http://d.hatena.ne.jp/sumita-m/20110703/1309710487でかなり唐突に『重慶森林』の名前を出したのだが、重慶大厦（Chungking Mansions）についての本（Gordon Mathews Ghetto at the Center of the World）が出ていることを知る。
著者の Gordon Mathews氏のEast Asian Anthropology MLへのメッセージ；
I've just published a book called Ghetto at the Center of the World: Chungking Mansions, Hong Kong (University of Chicago Press, 2011). It's on sale at amazon.com for $12.50 or so. I quote Chicago's publicity blurb below. This building is in East Asia but not really of East Asia--but I hope that some of you might find it interesting.
"There is nowhere else in the world quite like Chungking Mansions, a dilapidated seventeen-story commercial and residential structure in the heart of Hong Kong’s tourist district. A remarkably motley group of people call the building home; Pakistani phone stall operators, Chinese guesthouse workers, Nepalese heroin addicts, Indonesian sex workers, and traders and asylum seekers from all over Asia and Africa live and work there―even backpacking tourists rent rooms. In short, it is possibly the most globalized spot on the planet.
But as Ghetto at the Center of the World shows us, a trip to Chungking Mansions reveals a far less glamorous side of globalization. A world away from the gleaming headquarters of multinational corporations, Chungking Mansions is emblematic of the way globalization actually works for most of the world’s people. Gordon Mathews’s intimate portrayal of the building’s polyethnic residents lays bare their intricate connections to the international circulation of goods, money, and ideas. We come to understand the day-to-day realities of globalization through the stories of entrepreneurs from Africa carting cell phones in their luggage to sell back home and temporary workers from South Asia struggling to earn money to bring to their families. And we see that this so-called ghetto―which inspires fear in many of Hong Kong’s other residents, despite its low crime rate―is not a place of darkness and desperation but a beacon of hope.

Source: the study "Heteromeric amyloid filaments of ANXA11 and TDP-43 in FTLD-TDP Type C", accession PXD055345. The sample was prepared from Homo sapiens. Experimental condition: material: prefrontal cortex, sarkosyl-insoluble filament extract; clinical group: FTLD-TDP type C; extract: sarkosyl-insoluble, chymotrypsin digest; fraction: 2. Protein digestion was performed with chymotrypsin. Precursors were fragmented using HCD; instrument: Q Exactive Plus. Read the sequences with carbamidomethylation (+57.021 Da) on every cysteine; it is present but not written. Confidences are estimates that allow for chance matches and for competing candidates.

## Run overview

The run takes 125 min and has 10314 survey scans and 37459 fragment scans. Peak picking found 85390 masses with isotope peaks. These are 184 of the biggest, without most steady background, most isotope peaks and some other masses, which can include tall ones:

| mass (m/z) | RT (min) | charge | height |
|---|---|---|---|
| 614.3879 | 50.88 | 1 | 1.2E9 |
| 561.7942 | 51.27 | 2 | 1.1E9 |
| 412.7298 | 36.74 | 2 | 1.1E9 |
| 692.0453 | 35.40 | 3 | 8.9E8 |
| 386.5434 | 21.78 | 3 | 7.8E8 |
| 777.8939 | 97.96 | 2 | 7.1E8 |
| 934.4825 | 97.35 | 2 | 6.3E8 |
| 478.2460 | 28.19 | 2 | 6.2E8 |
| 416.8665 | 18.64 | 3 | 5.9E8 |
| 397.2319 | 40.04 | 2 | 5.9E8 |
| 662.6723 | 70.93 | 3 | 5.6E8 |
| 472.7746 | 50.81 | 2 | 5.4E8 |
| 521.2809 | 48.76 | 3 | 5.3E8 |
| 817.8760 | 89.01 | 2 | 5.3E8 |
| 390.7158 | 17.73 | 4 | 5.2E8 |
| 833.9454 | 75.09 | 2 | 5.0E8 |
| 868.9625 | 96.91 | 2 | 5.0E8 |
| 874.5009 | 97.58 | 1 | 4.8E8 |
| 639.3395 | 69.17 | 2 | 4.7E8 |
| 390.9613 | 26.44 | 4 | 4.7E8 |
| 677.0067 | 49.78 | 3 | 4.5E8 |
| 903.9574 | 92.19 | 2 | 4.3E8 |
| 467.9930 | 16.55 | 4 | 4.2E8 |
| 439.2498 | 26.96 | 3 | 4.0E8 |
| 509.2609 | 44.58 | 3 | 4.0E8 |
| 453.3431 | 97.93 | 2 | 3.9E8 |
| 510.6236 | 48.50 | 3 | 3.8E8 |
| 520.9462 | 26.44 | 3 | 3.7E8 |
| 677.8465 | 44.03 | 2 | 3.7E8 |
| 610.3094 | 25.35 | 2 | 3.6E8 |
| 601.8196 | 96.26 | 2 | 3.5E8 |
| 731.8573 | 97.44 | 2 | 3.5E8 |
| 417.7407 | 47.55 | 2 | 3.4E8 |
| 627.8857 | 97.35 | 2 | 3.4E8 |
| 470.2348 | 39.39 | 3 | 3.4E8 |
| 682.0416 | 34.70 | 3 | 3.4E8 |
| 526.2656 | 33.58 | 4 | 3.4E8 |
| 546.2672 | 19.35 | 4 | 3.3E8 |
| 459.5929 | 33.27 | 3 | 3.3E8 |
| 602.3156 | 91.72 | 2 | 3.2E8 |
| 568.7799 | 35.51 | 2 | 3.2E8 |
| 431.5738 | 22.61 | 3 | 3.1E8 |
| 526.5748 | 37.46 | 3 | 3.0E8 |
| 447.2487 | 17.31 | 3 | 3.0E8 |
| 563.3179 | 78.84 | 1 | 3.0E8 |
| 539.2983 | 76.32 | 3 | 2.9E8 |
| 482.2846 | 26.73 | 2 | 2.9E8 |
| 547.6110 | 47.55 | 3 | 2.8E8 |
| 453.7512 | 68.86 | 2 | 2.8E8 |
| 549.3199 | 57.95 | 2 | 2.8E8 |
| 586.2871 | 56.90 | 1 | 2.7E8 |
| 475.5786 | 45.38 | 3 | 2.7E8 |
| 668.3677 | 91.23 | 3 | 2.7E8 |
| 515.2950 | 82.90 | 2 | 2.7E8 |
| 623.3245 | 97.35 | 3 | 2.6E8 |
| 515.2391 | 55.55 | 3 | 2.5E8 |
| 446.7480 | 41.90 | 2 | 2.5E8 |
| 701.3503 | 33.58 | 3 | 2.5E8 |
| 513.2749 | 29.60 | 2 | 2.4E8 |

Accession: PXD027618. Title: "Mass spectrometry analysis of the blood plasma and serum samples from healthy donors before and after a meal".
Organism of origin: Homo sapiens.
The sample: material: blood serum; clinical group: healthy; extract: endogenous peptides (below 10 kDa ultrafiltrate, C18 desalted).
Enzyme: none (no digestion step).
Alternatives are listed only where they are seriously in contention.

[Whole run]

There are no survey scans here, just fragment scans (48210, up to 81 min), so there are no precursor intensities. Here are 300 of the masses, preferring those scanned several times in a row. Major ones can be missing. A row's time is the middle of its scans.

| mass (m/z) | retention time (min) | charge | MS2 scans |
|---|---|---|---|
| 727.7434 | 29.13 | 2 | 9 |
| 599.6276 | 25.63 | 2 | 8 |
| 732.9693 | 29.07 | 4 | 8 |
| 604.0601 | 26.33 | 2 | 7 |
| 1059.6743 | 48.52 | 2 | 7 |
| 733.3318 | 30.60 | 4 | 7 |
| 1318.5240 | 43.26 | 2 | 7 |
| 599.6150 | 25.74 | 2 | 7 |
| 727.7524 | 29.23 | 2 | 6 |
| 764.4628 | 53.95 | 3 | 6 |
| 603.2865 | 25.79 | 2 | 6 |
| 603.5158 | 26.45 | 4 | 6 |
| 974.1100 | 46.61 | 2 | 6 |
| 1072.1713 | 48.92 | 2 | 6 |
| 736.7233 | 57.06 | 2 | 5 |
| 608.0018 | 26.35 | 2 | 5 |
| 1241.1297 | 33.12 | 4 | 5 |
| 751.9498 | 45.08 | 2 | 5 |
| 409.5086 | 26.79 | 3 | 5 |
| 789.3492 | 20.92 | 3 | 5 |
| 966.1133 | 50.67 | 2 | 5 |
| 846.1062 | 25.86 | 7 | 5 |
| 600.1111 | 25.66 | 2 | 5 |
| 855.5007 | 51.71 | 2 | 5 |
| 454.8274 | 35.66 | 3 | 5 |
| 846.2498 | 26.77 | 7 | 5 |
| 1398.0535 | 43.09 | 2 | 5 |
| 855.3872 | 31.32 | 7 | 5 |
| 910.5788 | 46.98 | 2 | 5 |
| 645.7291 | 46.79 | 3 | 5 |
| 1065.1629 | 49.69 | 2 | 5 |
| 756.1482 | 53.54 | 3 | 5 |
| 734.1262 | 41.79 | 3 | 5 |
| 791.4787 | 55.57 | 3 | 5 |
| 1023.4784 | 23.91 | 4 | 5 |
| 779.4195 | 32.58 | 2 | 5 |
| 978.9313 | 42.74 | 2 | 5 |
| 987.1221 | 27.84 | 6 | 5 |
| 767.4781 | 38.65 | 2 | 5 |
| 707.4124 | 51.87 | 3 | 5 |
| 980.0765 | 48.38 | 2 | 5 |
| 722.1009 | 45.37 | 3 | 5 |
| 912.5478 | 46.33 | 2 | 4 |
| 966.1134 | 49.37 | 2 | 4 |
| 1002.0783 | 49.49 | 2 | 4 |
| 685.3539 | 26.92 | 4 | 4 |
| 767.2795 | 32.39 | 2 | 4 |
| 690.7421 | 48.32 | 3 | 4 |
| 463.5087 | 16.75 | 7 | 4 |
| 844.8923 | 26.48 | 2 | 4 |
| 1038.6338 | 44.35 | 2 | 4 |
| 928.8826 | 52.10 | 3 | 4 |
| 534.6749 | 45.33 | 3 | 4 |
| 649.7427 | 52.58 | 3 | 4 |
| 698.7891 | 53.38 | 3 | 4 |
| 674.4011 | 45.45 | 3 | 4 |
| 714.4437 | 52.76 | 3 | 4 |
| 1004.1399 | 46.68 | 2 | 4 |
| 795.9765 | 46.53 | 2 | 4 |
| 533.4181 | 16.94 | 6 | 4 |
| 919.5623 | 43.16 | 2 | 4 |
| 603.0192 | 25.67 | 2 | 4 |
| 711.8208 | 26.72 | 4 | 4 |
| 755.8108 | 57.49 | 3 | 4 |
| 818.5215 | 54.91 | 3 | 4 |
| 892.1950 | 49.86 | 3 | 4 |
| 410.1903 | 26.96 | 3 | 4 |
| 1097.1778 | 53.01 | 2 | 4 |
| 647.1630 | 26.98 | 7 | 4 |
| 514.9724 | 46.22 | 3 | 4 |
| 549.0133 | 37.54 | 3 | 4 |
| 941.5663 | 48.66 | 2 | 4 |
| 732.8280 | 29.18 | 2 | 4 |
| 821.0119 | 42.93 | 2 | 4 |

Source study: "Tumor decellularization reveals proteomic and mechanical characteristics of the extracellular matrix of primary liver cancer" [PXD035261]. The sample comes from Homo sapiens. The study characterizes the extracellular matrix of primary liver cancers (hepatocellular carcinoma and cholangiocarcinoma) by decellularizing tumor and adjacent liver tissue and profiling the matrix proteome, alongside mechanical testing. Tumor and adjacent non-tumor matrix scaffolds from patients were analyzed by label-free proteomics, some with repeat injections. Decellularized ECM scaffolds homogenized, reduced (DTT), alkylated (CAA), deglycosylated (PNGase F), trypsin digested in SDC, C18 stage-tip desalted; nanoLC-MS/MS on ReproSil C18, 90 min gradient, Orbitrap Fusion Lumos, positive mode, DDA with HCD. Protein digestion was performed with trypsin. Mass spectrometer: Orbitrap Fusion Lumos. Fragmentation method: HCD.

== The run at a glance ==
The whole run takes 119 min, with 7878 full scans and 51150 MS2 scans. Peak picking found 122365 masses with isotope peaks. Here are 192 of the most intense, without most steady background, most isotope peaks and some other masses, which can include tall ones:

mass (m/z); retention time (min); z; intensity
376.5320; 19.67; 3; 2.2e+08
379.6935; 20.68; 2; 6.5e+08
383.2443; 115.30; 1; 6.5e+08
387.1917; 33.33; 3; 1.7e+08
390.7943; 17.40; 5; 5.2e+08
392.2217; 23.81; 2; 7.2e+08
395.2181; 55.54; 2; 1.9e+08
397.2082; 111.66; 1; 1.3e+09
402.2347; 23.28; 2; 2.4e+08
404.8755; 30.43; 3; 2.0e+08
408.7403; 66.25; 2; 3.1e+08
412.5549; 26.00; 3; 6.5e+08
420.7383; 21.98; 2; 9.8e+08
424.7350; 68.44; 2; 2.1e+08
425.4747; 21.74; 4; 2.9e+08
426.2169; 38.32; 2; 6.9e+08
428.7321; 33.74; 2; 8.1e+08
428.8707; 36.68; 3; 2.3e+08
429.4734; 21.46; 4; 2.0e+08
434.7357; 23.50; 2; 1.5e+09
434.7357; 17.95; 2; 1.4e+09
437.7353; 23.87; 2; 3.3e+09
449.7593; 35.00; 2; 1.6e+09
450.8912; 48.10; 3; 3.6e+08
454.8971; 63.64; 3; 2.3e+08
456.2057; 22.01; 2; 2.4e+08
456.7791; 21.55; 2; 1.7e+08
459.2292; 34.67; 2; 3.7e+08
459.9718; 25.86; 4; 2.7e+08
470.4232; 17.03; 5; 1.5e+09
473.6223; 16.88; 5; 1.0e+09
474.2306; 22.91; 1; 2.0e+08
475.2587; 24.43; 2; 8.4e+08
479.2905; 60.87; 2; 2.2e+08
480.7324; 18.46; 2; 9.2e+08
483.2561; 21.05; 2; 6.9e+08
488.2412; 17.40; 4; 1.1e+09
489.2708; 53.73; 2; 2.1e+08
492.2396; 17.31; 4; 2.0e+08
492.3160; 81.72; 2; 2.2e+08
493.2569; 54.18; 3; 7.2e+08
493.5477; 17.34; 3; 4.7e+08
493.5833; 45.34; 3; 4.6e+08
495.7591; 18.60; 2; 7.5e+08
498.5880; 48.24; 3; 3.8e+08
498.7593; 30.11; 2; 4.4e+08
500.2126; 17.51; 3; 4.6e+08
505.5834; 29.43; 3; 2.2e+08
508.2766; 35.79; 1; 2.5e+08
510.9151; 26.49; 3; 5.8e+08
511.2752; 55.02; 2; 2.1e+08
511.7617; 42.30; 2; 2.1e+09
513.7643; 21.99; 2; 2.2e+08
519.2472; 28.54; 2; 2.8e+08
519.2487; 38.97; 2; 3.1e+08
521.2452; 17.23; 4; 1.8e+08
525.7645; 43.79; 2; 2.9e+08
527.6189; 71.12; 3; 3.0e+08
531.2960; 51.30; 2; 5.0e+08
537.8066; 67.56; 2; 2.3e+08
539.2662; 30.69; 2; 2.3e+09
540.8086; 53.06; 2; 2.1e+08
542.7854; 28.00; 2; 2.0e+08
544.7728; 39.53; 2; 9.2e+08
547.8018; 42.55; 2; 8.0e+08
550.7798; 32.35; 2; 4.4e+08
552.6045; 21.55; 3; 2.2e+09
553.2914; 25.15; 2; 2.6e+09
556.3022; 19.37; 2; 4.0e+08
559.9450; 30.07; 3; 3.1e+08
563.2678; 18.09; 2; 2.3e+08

Gordon Mathews’s compendium of riveting stories enthralls and instructs in equal measure, making Ghetto at the Center of the World not just a fascinating tour of a singular place but also a peek into the future of life on our shrinking planet."